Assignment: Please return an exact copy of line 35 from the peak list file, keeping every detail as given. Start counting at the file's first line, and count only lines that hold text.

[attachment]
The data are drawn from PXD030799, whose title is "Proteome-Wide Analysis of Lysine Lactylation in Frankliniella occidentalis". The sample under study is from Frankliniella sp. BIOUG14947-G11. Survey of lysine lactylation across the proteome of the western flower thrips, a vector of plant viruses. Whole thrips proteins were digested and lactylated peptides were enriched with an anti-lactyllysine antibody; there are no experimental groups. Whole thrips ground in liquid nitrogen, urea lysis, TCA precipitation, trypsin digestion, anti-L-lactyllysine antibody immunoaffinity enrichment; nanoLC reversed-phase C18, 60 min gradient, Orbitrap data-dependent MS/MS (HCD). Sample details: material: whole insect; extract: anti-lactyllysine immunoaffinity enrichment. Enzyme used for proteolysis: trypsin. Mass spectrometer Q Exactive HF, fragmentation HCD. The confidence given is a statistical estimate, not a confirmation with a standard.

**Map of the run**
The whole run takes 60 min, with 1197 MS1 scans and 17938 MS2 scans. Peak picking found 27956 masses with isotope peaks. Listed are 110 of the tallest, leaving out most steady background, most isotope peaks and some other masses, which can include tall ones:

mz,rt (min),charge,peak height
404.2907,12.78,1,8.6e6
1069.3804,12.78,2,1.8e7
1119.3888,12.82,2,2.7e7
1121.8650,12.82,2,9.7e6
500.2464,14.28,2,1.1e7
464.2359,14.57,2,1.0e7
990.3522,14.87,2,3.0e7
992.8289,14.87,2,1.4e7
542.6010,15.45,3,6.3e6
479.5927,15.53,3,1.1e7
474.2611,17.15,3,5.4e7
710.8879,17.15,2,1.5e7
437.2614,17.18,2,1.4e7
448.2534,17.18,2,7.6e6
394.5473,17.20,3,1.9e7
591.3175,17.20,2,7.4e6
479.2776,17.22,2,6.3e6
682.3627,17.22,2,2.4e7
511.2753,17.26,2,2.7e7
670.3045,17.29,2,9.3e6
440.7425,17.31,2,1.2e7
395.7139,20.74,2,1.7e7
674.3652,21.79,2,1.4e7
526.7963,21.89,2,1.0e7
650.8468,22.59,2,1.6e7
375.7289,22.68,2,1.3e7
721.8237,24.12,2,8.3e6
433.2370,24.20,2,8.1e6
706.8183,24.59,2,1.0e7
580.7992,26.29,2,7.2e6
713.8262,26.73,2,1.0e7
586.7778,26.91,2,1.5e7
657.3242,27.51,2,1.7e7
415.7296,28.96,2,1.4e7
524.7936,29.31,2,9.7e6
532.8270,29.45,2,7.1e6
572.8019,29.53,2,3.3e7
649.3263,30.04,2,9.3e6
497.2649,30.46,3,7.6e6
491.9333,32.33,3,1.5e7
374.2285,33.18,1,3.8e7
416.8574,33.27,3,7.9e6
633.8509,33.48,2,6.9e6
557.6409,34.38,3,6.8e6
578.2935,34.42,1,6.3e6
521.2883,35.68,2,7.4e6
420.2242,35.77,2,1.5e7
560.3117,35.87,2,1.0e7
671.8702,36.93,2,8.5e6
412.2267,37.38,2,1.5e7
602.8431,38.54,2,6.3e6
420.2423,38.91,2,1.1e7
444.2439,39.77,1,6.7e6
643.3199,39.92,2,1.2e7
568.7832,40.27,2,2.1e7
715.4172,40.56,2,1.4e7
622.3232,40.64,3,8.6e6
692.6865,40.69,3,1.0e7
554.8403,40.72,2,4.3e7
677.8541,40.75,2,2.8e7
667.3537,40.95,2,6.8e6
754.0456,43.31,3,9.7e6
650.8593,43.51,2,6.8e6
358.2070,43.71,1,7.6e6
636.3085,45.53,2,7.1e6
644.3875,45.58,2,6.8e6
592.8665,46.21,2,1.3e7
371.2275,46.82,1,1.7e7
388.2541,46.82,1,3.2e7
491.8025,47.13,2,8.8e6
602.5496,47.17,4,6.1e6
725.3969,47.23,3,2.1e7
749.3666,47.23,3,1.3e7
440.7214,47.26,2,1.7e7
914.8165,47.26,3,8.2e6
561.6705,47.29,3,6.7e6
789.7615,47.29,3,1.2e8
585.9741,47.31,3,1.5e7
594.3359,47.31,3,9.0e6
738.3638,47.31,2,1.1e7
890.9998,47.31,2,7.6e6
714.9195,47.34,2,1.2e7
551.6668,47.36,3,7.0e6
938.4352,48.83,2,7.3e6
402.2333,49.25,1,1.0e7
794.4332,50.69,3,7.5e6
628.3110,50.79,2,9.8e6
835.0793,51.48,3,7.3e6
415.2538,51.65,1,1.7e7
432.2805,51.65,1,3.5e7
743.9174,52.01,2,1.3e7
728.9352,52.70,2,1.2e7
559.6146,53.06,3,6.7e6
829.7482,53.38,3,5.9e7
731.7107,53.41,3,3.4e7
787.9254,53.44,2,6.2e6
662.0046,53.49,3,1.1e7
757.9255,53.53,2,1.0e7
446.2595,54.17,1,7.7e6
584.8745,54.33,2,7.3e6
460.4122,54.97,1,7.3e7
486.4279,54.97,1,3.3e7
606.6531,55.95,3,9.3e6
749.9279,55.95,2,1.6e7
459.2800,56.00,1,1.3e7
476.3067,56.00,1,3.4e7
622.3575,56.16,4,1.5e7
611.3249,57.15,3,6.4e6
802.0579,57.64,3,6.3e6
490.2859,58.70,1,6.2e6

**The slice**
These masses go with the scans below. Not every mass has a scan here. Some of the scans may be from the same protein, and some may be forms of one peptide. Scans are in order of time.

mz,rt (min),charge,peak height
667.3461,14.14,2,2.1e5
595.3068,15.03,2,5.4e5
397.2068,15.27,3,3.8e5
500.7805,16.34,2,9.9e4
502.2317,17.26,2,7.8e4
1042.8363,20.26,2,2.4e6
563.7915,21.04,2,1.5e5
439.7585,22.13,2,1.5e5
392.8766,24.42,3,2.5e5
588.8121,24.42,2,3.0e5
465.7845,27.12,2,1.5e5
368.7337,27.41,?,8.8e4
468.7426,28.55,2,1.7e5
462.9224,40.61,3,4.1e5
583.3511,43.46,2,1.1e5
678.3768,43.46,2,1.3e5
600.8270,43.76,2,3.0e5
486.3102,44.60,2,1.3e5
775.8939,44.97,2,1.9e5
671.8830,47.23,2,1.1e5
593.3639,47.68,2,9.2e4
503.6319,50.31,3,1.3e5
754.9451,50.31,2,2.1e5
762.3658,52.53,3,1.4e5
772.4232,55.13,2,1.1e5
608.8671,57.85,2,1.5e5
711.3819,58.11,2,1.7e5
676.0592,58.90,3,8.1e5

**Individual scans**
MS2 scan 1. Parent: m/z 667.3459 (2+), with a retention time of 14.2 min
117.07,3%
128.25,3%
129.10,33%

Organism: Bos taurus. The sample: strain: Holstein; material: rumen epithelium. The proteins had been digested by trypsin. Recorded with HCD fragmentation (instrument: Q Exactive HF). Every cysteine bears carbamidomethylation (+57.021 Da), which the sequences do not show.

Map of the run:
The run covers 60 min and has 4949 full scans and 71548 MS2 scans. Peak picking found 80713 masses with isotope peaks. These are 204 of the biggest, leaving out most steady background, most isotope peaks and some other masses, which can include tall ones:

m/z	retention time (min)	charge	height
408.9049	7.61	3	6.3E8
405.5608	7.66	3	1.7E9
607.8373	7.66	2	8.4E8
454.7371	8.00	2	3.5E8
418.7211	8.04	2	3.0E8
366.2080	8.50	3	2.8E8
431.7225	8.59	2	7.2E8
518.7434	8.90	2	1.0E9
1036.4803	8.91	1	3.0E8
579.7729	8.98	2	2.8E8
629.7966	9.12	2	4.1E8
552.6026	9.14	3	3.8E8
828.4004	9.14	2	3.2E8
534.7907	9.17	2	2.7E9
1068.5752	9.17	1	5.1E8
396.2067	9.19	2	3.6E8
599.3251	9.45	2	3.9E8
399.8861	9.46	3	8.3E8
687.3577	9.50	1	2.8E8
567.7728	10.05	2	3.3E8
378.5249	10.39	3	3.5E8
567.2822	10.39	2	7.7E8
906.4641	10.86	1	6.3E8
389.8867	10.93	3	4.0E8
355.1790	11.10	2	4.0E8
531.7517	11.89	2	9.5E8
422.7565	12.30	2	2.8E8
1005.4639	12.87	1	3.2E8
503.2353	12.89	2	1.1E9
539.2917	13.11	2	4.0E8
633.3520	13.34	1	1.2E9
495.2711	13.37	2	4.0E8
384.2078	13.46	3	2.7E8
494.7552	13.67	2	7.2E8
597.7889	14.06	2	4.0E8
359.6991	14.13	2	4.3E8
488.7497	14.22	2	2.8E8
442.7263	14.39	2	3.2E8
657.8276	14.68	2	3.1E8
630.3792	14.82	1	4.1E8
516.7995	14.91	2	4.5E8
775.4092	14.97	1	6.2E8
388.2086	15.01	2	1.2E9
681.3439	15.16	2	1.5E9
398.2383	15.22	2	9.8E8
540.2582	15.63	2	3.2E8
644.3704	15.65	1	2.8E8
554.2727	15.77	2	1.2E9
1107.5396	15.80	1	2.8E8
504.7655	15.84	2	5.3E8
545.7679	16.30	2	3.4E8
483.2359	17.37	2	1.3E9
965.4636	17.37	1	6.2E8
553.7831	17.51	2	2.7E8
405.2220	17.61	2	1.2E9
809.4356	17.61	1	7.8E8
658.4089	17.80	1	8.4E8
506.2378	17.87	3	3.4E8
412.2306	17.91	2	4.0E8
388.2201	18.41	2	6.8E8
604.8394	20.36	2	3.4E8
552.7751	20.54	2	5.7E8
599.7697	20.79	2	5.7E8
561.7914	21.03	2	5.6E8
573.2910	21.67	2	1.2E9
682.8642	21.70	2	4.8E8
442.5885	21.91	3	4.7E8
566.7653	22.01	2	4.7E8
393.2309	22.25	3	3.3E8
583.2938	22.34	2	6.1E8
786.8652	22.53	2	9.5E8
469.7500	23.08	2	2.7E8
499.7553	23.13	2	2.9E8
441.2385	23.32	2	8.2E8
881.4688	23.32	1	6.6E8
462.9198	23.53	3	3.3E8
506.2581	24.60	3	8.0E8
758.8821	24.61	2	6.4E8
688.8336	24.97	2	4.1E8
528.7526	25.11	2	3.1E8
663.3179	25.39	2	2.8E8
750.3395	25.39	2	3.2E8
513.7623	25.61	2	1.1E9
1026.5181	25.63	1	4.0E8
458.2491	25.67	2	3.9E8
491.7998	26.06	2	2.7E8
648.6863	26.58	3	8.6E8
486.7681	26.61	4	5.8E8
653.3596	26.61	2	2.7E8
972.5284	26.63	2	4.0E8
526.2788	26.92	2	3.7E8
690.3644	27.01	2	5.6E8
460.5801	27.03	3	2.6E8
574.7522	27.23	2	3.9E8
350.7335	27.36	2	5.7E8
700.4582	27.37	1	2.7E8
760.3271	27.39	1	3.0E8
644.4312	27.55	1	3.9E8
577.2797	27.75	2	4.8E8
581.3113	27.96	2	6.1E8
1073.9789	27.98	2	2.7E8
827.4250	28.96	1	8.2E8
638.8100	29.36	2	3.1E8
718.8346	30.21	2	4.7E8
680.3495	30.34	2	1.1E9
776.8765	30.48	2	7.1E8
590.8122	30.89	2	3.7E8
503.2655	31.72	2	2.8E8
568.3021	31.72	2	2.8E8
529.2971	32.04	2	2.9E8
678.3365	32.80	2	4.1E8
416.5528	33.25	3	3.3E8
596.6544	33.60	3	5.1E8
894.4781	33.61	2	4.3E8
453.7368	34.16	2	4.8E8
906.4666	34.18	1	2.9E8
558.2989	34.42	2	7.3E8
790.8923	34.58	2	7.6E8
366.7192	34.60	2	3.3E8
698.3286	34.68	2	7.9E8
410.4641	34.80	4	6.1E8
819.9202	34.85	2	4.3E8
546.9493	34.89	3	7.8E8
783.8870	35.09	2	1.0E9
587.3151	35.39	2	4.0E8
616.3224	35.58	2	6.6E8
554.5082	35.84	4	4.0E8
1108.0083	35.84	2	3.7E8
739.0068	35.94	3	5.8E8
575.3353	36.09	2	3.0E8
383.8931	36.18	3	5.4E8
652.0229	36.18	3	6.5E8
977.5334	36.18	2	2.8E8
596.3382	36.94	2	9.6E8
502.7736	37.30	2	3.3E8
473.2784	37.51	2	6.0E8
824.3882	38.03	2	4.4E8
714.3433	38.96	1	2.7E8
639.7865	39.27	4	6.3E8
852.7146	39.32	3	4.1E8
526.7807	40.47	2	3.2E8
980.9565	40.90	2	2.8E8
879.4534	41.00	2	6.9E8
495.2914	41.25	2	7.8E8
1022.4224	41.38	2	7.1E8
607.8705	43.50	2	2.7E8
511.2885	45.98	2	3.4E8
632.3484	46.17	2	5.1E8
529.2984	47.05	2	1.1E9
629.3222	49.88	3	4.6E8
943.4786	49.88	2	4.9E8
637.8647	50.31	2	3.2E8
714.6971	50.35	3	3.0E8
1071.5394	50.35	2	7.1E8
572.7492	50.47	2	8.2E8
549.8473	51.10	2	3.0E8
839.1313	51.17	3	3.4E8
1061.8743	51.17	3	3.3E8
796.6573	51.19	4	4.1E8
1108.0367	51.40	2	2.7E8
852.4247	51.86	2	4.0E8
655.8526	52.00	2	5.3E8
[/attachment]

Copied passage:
713.8262,26.73,2,1.0e7